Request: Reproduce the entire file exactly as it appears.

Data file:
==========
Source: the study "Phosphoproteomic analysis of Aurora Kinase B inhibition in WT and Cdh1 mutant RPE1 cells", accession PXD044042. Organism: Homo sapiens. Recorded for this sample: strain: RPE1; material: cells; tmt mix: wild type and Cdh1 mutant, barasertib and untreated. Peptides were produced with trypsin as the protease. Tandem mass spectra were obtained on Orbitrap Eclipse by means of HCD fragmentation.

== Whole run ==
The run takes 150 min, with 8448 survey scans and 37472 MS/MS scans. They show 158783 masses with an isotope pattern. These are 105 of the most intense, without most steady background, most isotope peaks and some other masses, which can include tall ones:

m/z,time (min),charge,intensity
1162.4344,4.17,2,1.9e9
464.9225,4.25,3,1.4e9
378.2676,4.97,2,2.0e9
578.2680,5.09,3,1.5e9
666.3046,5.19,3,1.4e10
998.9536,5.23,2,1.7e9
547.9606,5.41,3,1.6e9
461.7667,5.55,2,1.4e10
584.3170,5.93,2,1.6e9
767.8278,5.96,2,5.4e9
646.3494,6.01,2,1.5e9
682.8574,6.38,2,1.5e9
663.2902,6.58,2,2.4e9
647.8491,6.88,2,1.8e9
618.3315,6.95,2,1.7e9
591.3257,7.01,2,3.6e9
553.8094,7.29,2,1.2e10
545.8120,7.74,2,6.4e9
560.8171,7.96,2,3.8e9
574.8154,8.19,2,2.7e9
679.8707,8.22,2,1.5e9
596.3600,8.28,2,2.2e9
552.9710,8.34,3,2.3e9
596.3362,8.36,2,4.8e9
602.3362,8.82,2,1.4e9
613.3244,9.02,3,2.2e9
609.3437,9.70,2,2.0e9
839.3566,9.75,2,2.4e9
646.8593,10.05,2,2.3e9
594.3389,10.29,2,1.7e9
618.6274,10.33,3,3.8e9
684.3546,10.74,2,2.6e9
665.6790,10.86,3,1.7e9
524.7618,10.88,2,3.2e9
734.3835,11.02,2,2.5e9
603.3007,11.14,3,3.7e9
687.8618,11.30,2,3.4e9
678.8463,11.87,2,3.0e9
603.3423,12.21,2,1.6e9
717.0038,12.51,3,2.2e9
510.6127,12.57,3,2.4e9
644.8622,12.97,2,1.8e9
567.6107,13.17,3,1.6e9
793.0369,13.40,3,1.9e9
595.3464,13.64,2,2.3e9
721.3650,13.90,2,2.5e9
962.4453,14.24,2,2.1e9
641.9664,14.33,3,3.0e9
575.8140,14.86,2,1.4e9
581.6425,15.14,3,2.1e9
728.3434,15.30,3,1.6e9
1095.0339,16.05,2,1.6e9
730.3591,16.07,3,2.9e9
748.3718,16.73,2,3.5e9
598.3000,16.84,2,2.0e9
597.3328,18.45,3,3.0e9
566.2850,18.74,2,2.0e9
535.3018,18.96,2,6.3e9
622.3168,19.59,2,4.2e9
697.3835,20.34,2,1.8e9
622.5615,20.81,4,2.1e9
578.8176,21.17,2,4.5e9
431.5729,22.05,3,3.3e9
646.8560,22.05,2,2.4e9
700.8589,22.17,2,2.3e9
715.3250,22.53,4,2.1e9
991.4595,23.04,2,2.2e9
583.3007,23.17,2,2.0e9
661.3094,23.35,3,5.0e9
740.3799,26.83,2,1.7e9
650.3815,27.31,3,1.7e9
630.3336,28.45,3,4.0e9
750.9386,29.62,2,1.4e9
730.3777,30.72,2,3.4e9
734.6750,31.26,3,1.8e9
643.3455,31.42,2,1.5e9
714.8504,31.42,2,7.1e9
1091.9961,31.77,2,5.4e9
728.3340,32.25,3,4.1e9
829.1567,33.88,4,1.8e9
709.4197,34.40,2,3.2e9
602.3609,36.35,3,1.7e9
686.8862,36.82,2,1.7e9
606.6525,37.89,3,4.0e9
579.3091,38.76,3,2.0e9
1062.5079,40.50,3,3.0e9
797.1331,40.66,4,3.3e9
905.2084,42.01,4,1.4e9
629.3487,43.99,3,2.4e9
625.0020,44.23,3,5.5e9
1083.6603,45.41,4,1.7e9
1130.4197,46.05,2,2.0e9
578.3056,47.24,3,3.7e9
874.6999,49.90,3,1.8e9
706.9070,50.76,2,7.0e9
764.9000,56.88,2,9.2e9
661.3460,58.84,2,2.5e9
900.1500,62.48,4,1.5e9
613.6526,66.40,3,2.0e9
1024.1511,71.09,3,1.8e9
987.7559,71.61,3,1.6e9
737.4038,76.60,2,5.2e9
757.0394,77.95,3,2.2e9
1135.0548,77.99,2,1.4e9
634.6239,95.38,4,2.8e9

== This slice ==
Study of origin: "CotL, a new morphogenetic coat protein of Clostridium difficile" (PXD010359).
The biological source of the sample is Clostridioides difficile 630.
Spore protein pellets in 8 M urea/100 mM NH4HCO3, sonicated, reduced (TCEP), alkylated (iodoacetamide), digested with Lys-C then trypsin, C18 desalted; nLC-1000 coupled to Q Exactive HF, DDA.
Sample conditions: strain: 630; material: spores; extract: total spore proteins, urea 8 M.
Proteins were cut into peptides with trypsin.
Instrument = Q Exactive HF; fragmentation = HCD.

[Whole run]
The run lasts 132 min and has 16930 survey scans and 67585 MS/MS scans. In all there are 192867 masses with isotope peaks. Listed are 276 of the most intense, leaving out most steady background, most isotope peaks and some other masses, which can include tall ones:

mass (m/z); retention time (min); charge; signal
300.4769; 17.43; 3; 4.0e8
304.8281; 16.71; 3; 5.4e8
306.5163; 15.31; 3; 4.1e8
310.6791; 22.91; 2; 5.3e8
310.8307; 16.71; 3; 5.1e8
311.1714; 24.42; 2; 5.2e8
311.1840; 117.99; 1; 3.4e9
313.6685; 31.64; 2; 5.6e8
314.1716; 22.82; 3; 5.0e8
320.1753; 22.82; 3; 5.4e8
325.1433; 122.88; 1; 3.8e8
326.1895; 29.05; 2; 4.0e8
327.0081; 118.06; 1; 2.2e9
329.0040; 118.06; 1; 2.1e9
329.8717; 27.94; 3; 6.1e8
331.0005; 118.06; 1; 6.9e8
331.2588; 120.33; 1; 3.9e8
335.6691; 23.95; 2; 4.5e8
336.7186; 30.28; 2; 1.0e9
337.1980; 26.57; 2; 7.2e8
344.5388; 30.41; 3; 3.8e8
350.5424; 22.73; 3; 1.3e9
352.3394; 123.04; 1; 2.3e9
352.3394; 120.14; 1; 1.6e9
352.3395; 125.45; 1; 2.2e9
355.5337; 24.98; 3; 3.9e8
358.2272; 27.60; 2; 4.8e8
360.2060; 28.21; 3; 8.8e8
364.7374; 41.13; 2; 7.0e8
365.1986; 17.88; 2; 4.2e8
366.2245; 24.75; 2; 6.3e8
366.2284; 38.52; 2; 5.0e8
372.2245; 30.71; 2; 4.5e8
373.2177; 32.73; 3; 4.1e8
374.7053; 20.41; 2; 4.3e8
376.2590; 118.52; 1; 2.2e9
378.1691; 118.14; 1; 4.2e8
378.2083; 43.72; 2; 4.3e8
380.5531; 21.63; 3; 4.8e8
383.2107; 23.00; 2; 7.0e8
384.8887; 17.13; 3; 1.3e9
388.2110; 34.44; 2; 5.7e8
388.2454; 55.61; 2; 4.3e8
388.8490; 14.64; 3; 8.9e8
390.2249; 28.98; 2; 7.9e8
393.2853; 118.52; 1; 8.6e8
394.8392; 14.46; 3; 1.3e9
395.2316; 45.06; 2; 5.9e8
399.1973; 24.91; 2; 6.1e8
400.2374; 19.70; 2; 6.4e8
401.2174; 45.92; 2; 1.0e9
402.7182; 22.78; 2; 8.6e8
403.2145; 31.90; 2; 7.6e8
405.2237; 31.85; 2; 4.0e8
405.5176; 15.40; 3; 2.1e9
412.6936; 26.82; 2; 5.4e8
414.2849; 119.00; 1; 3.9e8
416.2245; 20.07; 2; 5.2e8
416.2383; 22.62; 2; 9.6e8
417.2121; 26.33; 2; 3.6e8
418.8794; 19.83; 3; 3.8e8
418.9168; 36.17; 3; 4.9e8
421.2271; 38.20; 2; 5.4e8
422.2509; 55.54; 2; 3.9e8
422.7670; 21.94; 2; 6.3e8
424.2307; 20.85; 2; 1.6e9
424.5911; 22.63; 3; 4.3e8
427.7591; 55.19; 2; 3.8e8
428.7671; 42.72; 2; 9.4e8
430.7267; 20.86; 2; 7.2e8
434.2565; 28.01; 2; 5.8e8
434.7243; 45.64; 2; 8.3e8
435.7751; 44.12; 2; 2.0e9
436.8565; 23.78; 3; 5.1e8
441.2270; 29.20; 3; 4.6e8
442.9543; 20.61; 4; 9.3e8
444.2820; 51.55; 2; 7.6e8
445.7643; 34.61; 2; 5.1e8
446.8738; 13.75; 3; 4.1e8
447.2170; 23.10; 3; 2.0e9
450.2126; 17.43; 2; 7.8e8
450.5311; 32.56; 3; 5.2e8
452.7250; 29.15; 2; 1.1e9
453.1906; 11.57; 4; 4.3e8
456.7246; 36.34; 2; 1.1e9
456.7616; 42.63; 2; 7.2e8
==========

Source: the study "Phosphoproteomic analysis of Aurora Kinase B inhibition in WT and Cdh1 mutant RPE1 cells", accession PXD044042. Organism: Homo sapiens. Recorded for this sample: strain: RPE1; material: cells; tmt mix: wild type and Cdh1 mutant, barasertib and untreated. Peptides were produced with trypsin as the protease. Tandem mass spectra were obtained on Orbitrap Eclipse by means of HCD fragmentation.

== Whole run ==
The run takes 150 min, with 8448 survey scans and 37472 MS/MS scans. They show 158783 masses with an isotope pattern. These are 105 of the most intense, without most steady background, most isotope peaks and some other masses, which can include tall ones:

m/z,time (min),charge,intensity
1162.4344,4.17,2,1.9e9
464.9225,4.25,3,1.4e9
378.2676,4.97,2,2.0e9
578.2680,5.09,3,1.5e9
666.3046,5.19,3,1.4e10
998.9536,5.23,2,1.7e9
547.9606,5.41,3,1.6e9
461.7667,5.55,2,1.4e10
584.3170,5.93,2,1.6e9
767.8278,5.96,2,5.4e9
646.3494,6.01,2,1.5e9
682.8574,6.38,2,1.5e9
663.2902,6.58,2,2.4e9
647.8491,6.88,2,1.8e9
618.3315,6.95,2,1.7e9
591.3257,7.01,2,3.6e9
553.8094,7.29,2,1.2e10
545.8120,7.74,2,6.4e9
560.8171,7.96,2,3.8e9
574.8154,8.19,2,2.7e9
679.8707,8.22,2,1.5e9
596.3600,8.28,2,2.2e9
552.9710,8.34,3,2.3e9
596.3362,8.36,2,4.8e9
602.3362,8.82,2,1.4e9
613.3244,9.02,3,2.2e9
609.3437,9.70,2,2.0e9
839.3566,9.75,2,2.4e9
646.8593,10.05,2,2.3e9
594.3389,10.29,2,1.7e9
618.6274,10.33,3,3.8e9
684.3546,10.74,2,2.6e9
665.6790,10.86,3,1.7e9
524.7618,10.88,2,3.2e9
734.3835,11.02,2,2.5e9
603.3007,11.14,3,3.7e9
687.8618,11.30,2,3.4e9
678.8463,11.87,2,3.0e9
603.3423,12.21,2,1.6e9
717.0038,12.51,3,2.2e9
510.6127,12.57,3,2.4e9
644.8622,12.97,2,1.8e9
567.6107,13.17,3,1.6e9
793.0369,13.40,3,1.9e9
595.3464,13.64,2,2.3e9
721.3650,13.90,2,2.5e9
962.4453,14.24,2,2.1e9
641.9664,14.33,3,3.0e9
575.8140,14.86,2,1.4e9
581.6425,15.14,3,2.1e9
728.3434,15.30,3,1.6e9
1095.0339,16.05,2,1.6e9
730.3591,16.07,3,2.9e9
748.3718,16.73,2,3.5e9
598.3000,16.84,2,2.0e9
597.3328,18.45,3,3.0e9
566.2850,18.74,2,2.0e9
535.3018,18.96,2,6.3e9
622.3168,19.59,2,4.2e9
697.3835,20.34,2,1.8e9
622.5615,20.81,4,2.1e9
578.8176,21.17,2,4.5e9
431.5729,22.05,3,3.3e9
646.8560,22.05,2,2.4e9
700.8589,22.17,2,2.3e9
715.3250,22.53,4,2.1e9
991.4595,23.04,2,2.2e9
583.3007,23.17,2,2.0e9
661.3094,23.35,3,5.0e9
740.3799,26.83,2,1.7e9
650.3815,27.31,3,1.7e9
630.3336,28.45,3,4.0e9
750.9386,29.62,2,1.4e9
730.3777,30.72,2,3.4e9
734.6750,31.26,3,1.8e9
643.3455,31.42,2,1.5e9
714.8504,31.42,2,7.1e9
1091.9961,31.77,2,5.4e9
728.3340,32.25,3,4.1e9
829.1567,33.88,4,1.8e9
709.4197,34.40,2,3.2e9
602.3609,36.35,3,1.7e9
686.8862,36.82,2,1.7e9
606.6525,37.89,3,4.0e9
579.3091,38.76,3,2.0e9
1062.5079,40.50,3,3.0e9
797.1331,40.66,4,3.3e9
905.2084,42.01,4,1.4e9
629.3487,43.99,3,2.4e9
625.0020,44.23,3,5.5e9
1083.6603,45.41,4,1.7e9
1130.4197,46.05,2,2.0e9
578.3056,47.24,3,3.7e9
874.6999,49.90,3,1.8e9
706.9070,50.76,2,7.0e9
764.9000,56.88,2,9.2e9
661.3460,58.84,2,2.5e9
900.1500,62.48,4,1.5e9
613.6526,66.40,3,2.0e9
1024.1511,71.09,3,1.8e9
987.7559,71.61,3,1.6e9
737.4038,76.60,2,5.2e9
757.0394,77.95,3,2.2e9
1135.0548,77.99,2,1.4e9
634.6239,95.38,4,2.8e9

== This slice ==
Study of origin: "CotL, a new morphogenetic coat protein of Clostridium difficile" (PXD010359).
The biological source of the sample is Clostridioides difficile 630.
Spore protein pellets in 8 M urea/100 mM NH4HCO3, sonicated, reduced (TCEP), alkylated (iodoacetamide), digested with Lys-C then trypsin, C18 desalted; nLC-1000 coupled to Q Exactive HF, DDA.
Sample conditions: strain: 630; material: spores; extract: total spore proteins, urea 8 M.
Proteins were cut into peptides with trypsin.
Instrument = Q Exactive HF; fragmentation = HCD.

[Whole run]
The run lasts 132 min and has 16930 survey scans and 67585 MS/MS scans. In all there are 192867 masses with isotope peaks. Listed are 276 of the most intense, leaving out most steady background, most isotope peaks and some other masses, which can include tall ones:

mass (m/z); retention time (min); charge; signal
300.4769; 17.43; 3; 4.0e8
304.8281; 16.71; 3; 5.4e8
306.5163; 15.31; 3; 4.1e8
310.6791; 22.91; 2; 5.3e8
310.8307; 16.71; 3; 5.1e8
311.1714; 24.42; 2; 5.2e8
311.1840; 117.99; 1; 3.4e9
313.6685; 31.64; 2; 5.6e8
314.1716; 22.82; 3; 5.0e8
320.1753; 22.82; 3; 5.4e8
325.1433; 122.88; 1; 3.8e8
326.1895; 29.05; 2; 4.0e8
327.0081; 118.06; 1; 2.2e9
329.0040; 118.06; 1; 2.1e9
329.8717; 27.94; 3; 6.1e8
331.0005; 118.06; 1; 6.9e8
331.2588; 120.33; 1; 3.9e8
335.6691; 23.95; 2; 4.5e8
336.7186; 30.28; 2; 1.0e9
337.1980; 26.57; 2; 7.2e8
344.5388; 30.41; 3; 3.8e8
350.5424; 22.73; 3; 1.3e9
352.3394; 123.04; 1; 2.3e9
352.3394; 120.14; 1; 1.6e9
352.3395; 125.45; 1; 2.2e9
355.5337; 24.98; 3; 3.9e8
358.2272; 27.60; 2; 4.8e8
360.2060; 28.21; 3; 8.8e8
364.7374; 41.13; 2; 7.0e8
365.1986; 17.88; 2; 4.2e8
366.2245; 24.75; 2; 6.3e8
366.2284; 38.52; 2; 5.0e8
372.2245; 30.71; 2; 4.5e8
373.2177; 32.73; 3; 4.1e8
374.7053; 20.41; 2; 4.3e8
376.2590; 118.52; 1; 2.2e9
378.1691; 118.14; 1; 4.2e8
378.2083; 43.72; 2; 4.3e8
380.5531; 21.63; 3; 4.8e8
383.2107; 23.00; 2; 7.0e8
384.8887; 17.13; 3; 1.3e9
388.2110; 34.44; 2; 5.7e8
388.2454; 55.61; 2; 4.3e8
388.8490; 14.64; 3; 8.9e8
390.2249; 28.98; 2; 7.9e8
393.2853; 118.52; 1; 8.6e8
394.8392; 14.46; 3; 1.3e9
395.2316; 45.06; 2; 5.9e8
399.1973; 24.91; 2; 6.1e8
400.2374; 19.70; 2; 6.4e8
401.2174; 45.92; 2; 1.0e9
402.7182; 22.78; 2; 8.6e8
403.2145; 31.90; 2; 7.6e8
405.2237; 31.85; 2; 4.0e8
405.5176; 15.40; 3; 2.1e9
412.6936; 26.82; 2; 5.4e8
414.2849; 119.00; 1; 3.9e8
416.2245; 20.07; 2; 5.2e8
416.2383; 22.62; 2; 9.6e8
417.2121; 26.33; 2; 3.6e8
418.8794; 19.83; 3; 3.8e8
418.9168; 36.17; 3; 4.9e8
421.2271; 38.20; 2; 5.4e8
422.2509; 55.54; 2; 3.9e8
422.7670; 21.94; 2; 6.3e8
424.2307; 20.85; 2; 1.6e9
424.5911; 22.63; 3; 4.3e8
427.7591; 55.19; 2; 3.8e8
428.7671; 42.72; 2; 9.4e8
430.7267; 20.86; 2; 7.2e8
434.2565; 28.01; 2; 5.8e8
434.7243; 45.64; 2; 8.3e8
435.7751; 44.12; 2; 2.0e9
436.8565; 23.78; 3; 5.1e8
441.2270; 29.20; 3; 4.6e8
442.9543; 20.61; 4; 9.3e8
444.2820; 51.55; 2; 7.6e8
445.7643; 34.61; 2; 5.1e8
446.8738; 13.75; 3; 4.1e8
447.2170; 23.10; 3; 2.0e9
450.2126; 17.43; 2; 7.8e8
450.5311; 32.56; 3; 5.2e8
452.7250; 29.15; 2; 1.1e9
453.1906; 11.57; 4; 4.3e8
456.7246; 36.34; 2; 1.1e9
456.7616; 42.63; 2; 7.2e8